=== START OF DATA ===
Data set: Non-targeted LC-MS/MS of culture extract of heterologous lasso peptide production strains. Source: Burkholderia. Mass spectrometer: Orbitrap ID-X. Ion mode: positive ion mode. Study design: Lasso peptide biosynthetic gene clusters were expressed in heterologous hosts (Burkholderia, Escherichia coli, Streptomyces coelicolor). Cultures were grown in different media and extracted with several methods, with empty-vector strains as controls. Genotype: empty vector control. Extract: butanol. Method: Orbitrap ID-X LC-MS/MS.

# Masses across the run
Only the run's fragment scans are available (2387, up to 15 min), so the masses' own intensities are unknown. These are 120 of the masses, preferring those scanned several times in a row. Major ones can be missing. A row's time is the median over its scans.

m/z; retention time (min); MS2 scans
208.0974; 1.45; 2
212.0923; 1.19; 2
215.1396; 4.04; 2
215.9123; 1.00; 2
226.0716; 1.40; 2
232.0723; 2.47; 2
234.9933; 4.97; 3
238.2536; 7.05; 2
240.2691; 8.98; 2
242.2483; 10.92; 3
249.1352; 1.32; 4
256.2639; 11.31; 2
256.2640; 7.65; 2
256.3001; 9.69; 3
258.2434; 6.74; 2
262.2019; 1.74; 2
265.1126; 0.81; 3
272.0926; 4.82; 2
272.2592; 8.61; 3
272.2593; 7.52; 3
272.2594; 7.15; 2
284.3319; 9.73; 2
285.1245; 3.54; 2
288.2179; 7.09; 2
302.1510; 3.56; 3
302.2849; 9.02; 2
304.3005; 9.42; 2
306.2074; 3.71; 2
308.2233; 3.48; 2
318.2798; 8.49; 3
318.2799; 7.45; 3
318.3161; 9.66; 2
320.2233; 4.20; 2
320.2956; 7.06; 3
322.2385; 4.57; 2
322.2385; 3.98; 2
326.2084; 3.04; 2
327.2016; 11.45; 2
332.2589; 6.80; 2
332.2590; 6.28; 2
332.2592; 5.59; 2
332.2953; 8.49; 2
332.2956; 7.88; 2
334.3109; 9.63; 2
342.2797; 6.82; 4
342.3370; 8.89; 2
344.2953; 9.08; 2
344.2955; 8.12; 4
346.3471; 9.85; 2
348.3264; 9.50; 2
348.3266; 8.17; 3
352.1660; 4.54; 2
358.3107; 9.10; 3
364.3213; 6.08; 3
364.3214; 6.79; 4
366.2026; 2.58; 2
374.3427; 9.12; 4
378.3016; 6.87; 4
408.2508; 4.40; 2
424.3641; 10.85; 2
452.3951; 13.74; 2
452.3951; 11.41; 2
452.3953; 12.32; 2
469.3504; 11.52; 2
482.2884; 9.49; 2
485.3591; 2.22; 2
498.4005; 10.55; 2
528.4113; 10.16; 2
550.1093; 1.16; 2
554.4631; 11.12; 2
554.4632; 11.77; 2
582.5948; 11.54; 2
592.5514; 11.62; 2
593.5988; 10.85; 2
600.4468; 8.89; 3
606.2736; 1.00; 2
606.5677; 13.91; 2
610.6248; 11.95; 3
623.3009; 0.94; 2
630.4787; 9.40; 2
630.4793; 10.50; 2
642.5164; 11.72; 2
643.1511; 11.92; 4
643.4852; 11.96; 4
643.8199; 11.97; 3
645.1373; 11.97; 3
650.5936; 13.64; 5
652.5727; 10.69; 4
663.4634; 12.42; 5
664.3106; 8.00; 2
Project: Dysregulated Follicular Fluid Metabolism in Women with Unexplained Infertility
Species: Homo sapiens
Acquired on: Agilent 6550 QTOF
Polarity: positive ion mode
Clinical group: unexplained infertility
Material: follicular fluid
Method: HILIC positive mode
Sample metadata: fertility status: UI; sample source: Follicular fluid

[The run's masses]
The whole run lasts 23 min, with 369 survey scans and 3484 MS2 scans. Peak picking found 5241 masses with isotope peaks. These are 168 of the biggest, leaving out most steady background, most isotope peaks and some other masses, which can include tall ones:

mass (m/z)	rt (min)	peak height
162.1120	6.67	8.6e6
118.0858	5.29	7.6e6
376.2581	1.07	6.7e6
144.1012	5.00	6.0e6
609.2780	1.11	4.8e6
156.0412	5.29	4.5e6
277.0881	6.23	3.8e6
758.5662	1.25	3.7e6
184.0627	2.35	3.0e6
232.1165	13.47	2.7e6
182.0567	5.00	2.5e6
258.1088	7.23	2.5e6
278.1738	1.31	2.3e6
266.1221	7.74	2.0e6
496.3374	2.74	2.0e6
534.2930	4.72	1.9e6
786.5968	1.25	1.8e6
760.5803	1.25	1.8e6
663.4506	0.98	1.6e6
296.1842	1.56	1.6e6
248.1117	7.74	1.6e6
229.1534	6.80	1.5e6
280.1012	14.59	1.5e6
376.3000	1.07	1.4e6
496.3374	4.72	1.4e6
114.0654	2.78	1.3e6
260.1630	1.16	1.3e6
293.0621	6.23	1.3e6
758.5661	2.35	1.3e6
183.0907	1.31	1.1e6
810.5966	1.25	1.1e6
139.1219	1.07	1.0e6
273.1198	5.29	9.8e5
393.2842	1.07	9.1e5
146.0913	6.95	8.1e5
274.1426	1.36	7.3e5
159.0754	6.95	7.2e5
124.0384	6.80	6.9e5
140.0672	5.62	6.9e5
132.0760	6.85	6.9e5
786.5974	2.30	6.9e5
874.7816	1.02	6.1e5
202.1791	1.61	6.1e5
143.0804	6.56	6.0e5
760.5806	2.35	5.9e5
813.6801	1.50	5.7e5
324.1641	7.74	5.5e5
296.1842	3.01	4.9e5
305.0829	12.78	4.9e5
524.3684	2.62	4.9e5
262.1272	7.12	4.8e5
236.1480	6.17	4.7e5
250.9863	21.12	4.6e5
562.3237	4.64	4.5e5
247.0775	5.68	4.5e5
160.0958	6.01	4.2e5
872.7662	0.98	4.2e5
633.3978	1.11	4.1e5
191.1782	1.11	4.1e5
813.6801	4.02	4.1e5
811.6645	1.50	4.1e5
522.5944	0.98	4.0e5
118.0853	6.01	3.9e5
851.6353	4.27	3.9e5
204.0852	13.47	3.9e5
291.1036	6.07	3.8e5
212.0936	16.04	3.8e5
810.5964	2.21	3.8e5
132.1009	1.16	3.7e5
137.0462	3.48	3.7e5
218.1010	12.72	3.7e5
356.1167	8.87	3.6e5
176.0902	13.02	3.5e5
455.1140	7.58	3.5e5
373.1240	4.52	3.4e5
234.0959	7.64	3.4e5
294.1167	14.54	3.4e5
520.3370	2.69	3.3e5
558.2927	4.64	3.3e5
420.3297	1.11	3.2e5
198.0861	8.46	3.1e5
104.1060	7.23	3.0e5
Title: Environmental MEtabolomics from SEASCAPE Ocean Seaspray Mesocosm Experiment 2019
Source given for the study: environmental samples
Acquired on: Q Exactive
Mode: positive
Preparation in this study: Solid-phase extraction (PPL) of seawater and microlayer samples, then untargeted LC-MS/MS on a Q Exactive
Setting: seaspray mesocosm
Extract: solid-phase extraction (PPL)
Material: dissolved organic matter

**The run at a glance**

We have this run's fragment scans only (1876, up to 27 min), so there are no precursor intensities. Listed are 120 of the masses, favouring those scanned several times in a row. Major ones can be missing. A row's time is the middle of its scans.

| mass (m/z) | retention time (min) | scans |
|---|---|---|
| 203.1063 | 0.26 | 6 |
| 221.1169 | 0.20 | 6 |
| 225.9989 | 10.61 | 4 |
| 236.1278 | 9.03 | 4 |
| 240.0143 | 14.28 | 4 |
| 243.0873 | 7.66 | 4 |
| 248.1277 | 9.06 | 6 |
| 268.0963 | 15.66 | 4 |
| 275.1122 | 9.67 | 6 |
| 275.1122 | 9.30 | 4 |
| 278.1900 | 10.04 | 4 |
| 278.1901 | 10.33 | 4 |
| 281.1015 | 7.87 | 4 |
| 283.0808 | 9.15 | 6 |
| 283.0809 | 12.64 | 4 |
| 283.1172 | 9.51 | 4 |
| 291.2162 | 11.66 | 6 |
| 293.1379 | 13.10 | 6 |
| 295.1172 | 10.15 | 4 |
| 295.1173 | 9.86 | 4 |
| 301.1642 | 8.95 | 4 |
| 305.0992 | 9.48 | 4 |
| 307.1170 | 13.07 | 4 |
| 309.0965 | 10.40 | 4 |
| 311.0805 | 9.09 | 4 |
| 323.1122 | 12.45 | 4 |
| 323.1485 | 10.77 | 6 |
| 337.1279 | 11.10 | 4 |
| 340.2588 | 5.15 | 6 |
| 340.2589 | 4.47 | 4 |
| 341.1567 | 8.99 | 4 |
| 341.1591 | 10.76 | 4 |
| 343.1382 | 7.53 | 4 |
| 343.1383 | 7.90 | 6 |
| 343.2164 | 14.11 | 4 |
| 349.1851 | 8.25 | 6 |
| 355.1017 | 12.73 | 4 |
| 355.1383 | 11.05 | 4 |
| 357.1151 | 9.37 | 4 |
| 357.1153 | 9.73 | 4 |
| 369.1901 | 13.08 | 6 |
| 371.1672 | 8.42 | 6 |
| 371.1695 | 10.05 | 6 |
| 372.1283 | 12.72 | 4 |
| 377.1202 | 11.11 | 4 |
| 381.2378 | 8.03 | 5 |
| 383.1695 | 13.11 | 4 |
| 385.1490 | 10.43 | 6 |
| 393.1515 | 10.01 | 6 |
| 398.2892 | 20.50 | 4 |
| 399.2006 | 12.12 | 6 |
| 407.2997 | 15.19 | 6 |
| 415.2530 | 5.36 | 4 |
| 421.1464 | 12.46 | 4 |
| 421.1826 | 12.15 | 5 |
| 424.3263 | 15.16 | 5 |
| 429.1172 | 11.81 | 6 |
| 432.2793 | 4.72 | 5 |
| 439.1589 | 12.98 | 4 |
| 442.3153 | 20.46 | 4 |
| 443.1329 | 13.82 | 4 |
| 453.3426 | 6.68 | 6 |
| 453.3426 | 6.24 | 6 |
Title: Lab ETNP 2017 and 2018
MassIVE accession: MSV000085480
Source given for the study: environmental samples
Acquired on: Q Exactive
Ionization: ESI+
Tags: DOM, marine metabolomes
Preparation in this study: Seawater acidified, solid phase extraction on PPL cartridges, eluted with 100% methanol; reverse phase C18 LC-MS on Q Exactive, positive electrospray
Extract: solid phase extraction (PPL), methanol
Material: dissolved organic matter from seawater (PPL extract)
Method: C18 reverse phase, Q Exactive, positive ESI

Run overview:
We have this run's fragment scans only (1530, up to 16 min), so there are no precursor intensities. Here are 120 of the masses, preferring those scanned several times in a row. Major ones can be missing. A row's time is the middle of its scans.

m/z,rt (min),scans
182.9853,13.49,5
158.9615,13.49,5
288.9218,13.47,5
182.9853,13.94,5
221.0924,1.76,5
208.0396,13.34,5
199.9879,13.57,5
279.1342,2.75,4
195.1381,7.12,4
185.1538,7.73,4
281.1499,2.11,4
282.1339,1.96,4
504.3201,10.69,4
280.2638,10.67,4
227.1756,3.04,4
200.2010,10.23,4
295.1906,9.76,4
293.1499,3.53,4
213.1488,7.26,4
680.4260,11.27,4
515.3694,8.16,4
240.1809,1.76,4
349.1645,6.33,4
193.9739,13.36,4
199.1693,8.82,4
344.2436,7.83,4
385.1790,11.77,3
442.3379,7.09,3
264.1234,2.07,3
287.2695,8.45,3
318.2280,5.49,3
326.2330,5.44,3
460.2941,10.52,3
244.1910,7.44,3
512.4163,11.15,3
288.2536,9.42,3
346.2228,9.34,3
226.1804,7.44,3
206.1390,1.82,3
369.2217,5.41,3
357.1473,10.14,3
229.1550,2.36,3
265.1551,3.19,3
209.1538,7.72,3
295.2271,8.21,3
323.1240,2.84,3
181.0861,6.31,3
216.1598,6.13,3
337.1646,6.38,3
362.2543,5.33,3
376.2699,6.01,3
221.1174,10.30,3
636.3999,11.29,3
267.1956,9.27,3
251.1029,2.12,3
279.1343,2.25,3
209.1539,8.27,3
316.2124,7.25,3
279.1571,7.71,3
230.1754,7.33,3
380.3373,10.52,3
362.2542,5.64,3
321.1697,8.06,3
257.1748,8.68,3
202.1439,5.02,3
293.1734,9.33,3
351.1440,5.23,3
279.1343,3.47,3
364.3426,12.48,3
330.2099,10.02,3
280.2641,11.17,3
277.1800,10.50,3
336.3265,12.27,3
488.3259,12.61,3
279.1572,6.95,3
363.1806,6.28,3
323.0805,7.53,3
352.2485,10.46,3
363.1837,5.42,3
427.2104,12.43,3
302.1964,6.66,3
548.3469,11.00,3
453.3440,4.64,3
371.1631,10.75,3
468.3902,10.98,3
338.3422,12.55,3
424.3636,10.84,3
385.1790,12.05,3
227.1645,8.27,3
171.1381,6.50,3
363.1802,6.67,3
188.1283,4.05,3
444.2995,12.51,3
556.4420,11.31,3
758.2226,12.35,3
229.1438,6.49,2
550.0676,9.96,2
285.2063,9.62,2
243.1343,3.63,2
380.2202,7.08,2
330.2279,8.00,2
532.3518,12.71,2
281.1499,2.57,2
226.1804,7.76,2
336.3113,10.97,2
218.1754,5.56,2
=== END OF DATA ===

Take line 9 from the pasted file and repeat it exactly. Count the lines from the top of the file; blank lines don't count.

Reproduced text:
226.0716; 1.40; 2